Marianne in Chains: Daily Life in the Heart of France During the German Occupation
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In France, the German occupation is called simply the "dark years." There were only the "good French" who resisted and the "bad French" who collaborated. Marianne in Chains, a broad and provocative history drawing on previously unseen archives, firsthand interviews, diaries, and eyewitness accounts, uncovers the complex truth of the time. Robert Gildea's groundbreaking study reveals the everyday life in the heart of occupied France; the pressing imperatives of work, food, transportation, and family obligations that led to unavoidable compromise and negotiation with the army of occupation.
reason was that military administrators who favoured a more moderate approach were gradually moved on, and the German military administration itself became displaced in the spring and summer of 1942 by the secret police. The tragedy of 16 May 1942 was not an isolated incident but followed a number of attacks on German installations and personnel. For a time, in Tours, the French and German authorities managed to limit the extent of collective reprisals, but their task was becoming harder and
vain for ‘la relève de la Relève’, and realizing that those who had not done their duty in respect of STO were doing very nicely. ‘It is a veritable army of discontented people who will return to France as soon as peace comes to swell the ranks of the communists.’61 Such was the pressure in the last months of the Occupation that no concessions were made to anyone, not to fathers of large families nor even to women. The collaborationist Marcel Déat became Minister of Labour and the rumour spread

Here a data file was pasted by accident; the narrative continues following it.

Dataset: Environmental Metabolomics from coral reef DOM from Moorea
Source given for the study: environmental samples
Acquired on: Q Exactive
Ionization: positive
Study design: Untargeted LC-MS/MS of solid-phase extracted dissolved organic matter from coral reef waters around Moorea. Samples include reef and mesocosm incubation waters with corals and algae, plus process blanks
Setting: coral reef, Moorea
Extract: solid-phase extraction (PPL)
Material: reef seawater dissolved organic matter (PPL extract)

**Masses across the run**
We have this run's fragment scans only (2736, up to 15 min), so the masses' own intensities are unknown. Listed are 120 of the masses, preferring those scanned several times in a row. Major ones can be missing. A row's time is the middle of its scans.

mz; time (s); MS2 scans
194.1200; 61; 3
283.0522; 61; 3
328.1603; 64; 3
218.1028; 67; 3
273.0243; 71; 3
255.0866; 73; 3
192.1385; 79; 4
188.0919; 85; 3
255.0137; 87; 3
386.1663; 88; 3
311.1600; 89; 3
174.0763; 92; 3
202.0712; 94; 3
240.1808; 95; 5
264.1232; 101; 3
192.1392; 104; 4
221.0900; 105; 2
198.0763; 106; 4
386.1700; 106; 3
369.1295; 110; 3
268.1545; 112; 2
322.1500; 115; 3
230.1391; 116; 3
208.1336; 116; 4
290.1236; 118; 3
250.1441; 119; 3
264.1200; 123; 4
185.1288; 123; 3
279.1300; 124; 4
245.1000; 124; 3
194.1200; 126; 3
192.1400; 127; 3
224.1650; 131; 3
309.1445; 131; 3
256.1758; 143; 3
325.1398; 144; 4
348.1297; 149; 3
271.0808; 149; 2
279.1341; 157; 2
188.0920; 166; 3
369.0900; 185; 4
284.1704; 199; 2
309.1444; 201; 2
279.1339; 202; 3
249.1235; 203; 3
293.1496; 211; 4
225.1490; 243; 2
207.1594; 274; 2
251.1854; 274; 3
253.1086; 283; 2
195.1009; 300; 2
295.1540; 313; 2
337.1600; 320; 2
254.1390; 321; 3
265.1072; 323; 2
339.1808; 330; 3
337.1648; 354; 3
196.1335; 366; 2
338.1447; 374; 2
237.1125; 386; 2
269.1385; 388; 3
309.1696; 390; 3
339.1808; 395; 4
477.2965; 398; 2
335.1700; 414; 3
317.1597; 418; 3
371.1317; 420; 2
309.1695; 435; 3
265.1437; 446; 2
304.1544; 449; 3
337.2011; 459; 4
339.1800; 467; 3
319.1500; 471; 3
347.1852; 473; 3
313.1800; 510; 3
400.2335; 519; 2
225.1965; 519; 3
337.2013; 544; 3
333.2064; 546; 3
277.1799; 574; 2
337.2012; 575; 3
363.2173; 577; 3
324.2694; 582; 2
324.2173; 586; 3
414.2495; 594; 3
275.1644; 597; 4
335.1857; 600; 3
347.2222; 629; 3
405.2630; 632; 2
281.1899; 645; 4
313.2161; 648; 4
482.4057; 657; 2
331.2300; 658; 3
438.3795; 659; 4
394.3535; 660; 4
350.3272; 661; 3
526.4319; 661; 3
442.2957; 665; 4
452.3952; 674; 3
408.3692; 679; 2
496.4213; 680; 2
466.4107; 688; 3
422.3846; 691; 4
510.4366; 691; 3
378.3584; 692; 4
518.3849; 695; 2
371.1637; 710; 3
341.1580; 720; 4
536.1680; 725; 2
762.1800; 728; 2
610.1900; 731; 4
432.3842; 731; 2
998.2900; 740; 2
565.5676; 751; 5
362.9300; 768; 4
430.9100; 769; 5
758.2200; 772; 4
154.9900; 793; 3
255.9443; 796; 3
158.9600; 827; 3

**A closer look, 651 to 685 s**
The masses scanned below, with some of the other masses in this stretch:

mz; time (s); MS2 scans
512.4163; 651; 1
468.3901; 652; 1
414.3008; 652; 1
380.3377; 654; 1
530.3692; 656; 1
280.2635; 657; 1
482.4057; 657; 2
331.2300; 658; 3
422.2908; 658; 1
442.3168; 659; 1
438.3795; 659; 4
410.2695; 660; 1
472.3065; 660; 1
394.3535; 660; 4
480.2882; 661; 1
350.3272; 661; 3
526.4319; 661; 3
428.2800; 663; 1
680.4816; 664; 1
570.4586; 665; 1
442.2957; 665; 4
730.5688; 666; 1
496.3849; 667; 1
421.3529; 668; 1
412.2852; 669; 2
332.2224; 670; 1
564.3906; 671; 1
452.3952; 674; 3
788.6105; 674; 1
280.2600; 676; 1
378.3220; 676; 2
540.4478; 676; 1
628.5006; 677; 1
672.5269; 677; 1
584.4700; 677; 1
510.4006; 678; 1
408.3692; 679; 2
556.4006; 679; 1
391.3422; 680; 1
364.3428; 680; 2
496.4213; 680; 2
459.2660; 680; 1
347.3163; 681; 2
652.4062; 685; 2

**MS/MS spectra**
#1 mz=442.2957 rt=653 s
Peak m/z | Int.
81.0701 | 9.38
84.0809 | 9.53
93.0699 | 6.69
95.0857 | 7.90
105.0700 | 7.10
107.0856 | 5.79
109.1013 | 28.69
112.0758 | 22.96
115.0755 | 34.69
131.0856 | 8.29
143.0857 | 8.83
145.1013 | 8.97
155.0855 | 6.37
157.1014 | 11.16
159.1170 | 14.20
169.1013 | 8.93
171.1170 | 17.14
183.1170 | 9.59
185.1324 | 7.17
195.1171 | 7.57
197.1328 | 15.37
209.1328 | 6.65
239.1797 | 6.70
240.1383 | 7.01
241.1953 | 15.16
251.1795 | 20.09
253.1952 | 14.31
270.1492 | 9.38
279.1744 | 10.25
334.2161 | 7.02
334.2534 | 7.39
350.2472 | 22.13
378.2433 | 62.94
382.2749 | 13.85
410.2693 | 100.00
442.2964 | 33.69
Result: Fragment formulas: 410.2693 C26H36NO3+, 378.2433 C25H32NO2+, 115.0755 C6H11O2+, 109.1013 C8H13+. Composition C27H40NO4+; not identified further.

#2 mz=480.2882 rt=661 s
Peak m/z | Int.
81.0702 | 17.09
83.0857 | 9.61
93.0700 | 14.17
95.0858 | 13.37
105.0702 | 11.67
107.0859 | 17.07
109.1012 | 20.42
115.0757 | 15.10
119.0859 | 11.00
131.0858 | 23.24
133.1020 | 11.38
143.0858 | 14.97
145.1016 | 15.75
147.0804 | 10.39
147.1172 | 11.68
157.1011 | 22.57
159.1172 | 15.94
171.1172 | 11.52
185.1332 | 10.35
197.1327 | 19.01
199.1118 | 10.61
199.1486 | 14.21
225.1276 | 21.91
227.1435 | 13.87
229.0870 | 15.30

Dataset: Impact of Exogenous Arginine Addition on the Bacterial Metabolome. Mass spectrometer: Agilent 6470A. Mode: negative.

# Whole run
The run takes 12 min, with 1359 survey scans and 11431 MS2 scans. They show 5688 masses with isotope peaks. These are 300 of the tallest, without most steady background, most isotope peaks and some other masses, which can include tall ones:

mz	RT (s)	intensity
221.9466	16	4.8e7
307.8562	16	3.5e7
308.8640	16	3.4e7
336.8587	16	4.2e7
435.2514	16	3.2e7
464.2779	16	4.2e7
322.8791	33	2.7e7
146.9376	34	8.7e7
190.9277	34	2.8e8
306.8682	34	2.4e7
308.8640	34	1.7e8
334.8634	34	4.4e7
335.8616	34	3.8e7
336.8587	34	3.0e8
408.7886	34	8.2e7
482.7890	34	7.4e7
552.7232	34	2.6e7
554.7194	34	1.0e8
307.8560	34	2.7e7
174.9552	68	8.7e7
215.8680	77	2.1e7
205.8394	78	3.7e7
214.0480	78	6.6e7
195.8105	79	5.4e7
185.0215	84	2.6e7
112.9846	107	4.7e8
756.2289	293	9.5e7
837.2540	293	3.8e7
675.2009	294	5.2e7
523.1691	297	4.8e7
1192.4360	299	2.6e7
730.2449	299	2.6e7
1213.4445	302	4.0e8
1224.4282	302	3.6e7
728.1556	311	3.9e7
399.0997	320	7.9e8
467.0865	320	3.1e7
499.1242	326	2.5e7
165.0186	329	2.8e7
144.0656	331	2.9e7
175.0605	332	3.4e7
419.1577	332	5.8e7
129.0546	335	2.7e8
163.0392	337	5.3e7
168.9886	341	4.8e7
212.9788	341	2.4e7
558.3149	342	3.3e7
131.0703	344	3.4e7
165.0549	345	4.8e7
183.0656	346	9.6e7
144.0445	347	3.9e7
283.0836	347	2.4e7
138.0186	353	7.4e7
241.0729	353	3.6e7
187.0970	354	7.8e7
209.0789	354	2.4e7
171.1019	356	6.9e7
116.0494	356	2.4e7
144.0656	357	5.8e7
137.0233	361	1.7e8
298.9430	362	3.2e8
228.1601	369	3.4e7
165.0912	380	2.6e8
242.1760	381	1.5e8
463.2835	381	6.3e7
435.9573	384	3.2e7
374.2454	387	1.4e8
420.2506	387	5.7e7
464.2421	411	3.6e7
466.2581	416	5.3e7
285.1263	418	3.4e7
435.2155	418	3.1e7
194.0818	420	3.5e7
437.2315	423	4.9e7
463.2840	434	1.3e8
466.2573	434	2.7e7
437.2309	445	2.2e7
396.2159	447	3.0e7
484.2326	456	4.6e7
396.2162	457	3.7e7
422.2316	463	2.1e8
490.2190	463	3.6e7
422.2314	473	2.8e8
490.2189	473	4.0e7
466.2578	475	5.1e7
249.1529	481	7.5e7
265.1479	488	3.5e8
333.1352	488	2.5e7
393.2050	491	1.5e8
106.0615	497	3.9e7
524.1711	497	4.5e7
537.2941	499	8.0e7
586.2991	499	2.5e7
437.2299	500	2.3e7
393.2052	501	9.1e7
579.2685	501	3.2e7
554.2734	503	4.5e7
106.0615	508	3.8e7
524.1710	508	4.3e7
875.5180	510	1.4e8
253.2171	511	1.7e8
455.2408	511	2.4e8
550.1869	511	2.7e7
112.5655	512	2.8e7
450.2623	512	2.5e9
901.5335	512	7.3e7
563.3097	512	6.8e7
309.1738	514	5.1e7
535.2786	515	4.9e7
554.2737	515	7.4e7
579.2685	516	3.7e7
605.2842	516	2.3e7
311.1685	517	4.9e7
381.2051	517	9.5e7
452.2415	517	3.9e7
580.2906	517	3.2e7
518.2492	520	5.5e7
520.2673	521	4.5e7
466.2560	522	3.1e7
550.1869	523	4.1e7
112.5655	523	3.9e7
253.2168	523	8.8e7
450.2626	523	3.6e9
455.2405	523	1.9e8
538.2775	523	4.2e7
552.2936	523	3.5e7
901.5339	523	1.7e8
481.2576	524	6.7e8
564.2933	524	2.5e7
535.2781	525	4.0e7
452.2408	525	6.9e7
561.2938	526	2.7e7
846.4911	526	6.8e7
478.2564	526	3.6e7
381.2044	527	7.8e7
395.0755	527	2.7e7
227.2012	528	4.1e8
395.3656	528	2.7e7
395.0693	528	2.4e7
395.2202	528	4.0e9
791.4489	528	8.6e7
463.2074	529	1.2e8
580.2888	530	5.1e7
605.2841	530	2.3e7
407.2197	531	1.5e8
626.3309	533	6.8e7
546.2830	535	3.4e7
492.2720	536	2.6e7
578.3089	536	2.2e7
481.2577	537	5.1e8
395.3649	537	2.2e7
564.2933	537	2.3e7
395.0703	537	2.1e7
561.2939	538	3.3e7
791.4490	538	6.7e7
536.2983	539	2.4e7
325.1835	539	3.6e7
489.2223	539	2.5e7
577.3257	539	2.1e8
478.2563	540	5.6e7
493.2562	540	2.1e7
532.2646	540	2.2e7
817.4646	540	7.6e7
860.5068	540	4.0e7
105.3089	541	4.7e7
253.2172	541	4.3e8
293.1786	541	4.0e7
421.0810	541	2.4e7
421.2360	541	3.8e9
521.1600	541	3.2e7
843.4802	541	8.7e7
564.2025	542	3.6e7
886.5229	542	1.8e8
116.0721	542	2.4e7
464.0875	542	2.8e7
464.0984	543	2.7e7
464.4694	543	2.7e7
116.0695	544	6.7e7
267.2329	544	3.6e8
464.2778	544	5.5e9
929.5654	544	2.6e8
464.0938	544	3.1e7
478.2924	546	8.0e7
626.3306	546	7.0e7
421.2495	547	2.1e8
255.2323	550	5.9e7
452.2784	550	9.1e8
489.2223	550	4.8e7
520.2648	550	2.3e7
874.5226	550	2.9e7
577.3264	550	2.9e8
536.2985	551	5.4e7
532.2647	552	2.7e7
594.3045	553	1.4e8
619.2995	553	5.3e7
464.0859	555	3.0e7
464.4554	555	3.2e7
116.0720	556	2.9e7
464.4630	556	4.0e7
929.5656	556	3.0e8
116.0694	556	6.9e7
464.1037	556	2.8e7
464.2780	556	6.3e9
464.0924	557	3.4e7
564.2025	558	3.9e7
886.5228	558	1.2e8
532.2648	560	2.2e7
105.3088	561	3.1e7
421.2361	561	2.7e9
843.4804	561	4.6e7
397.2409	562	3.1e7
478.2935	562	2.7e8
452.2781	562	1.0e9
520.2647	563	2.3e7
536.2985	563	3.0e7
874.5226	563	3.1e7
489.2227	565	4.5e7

coincided with the public memory. To a large extent, as we suggested in the introduction, private accounts are shaped by dominant narratives, but they also diverge either fully or at crucial points, and these privileged moments may allow the historian to glimpse alternative interpretations which have hitherto been marginalized or suppressed. The tension between de Gaulle’s gospel and that of the internal Resistance was in part a tension between a national perspective and local views. It also,
municipal library. The following morning they opened up on the Germans from the library with machine-guns and the Germans riposted by shelling the city. The wind whipped up a fire which burned for three days, killing about 100 people, destroying many ancient buildings and leaving 9,000 homeless.10 The librarian reported that pages of burning books were carried as far as Azay-le-Rideau and Chinon.11 On 20 June the Germans demanded the surrender of the city, and in an extraordinary scene of
representative from a ‘left-wing union’, but this never came off and the ‘clerical complexion’ of the organization was criticized even by Vichy government officials, from Interior Minister Darlan downwards, who feared an anticlerical backlash.28 The affair of the contaminated biscuits in Maine-et-Loire illustrates ways in which opponents of Vichy reaction were able to exploit hostility towards the Secours National. Rumours began to spread that the vitimin-enriched biscuits distributed to schools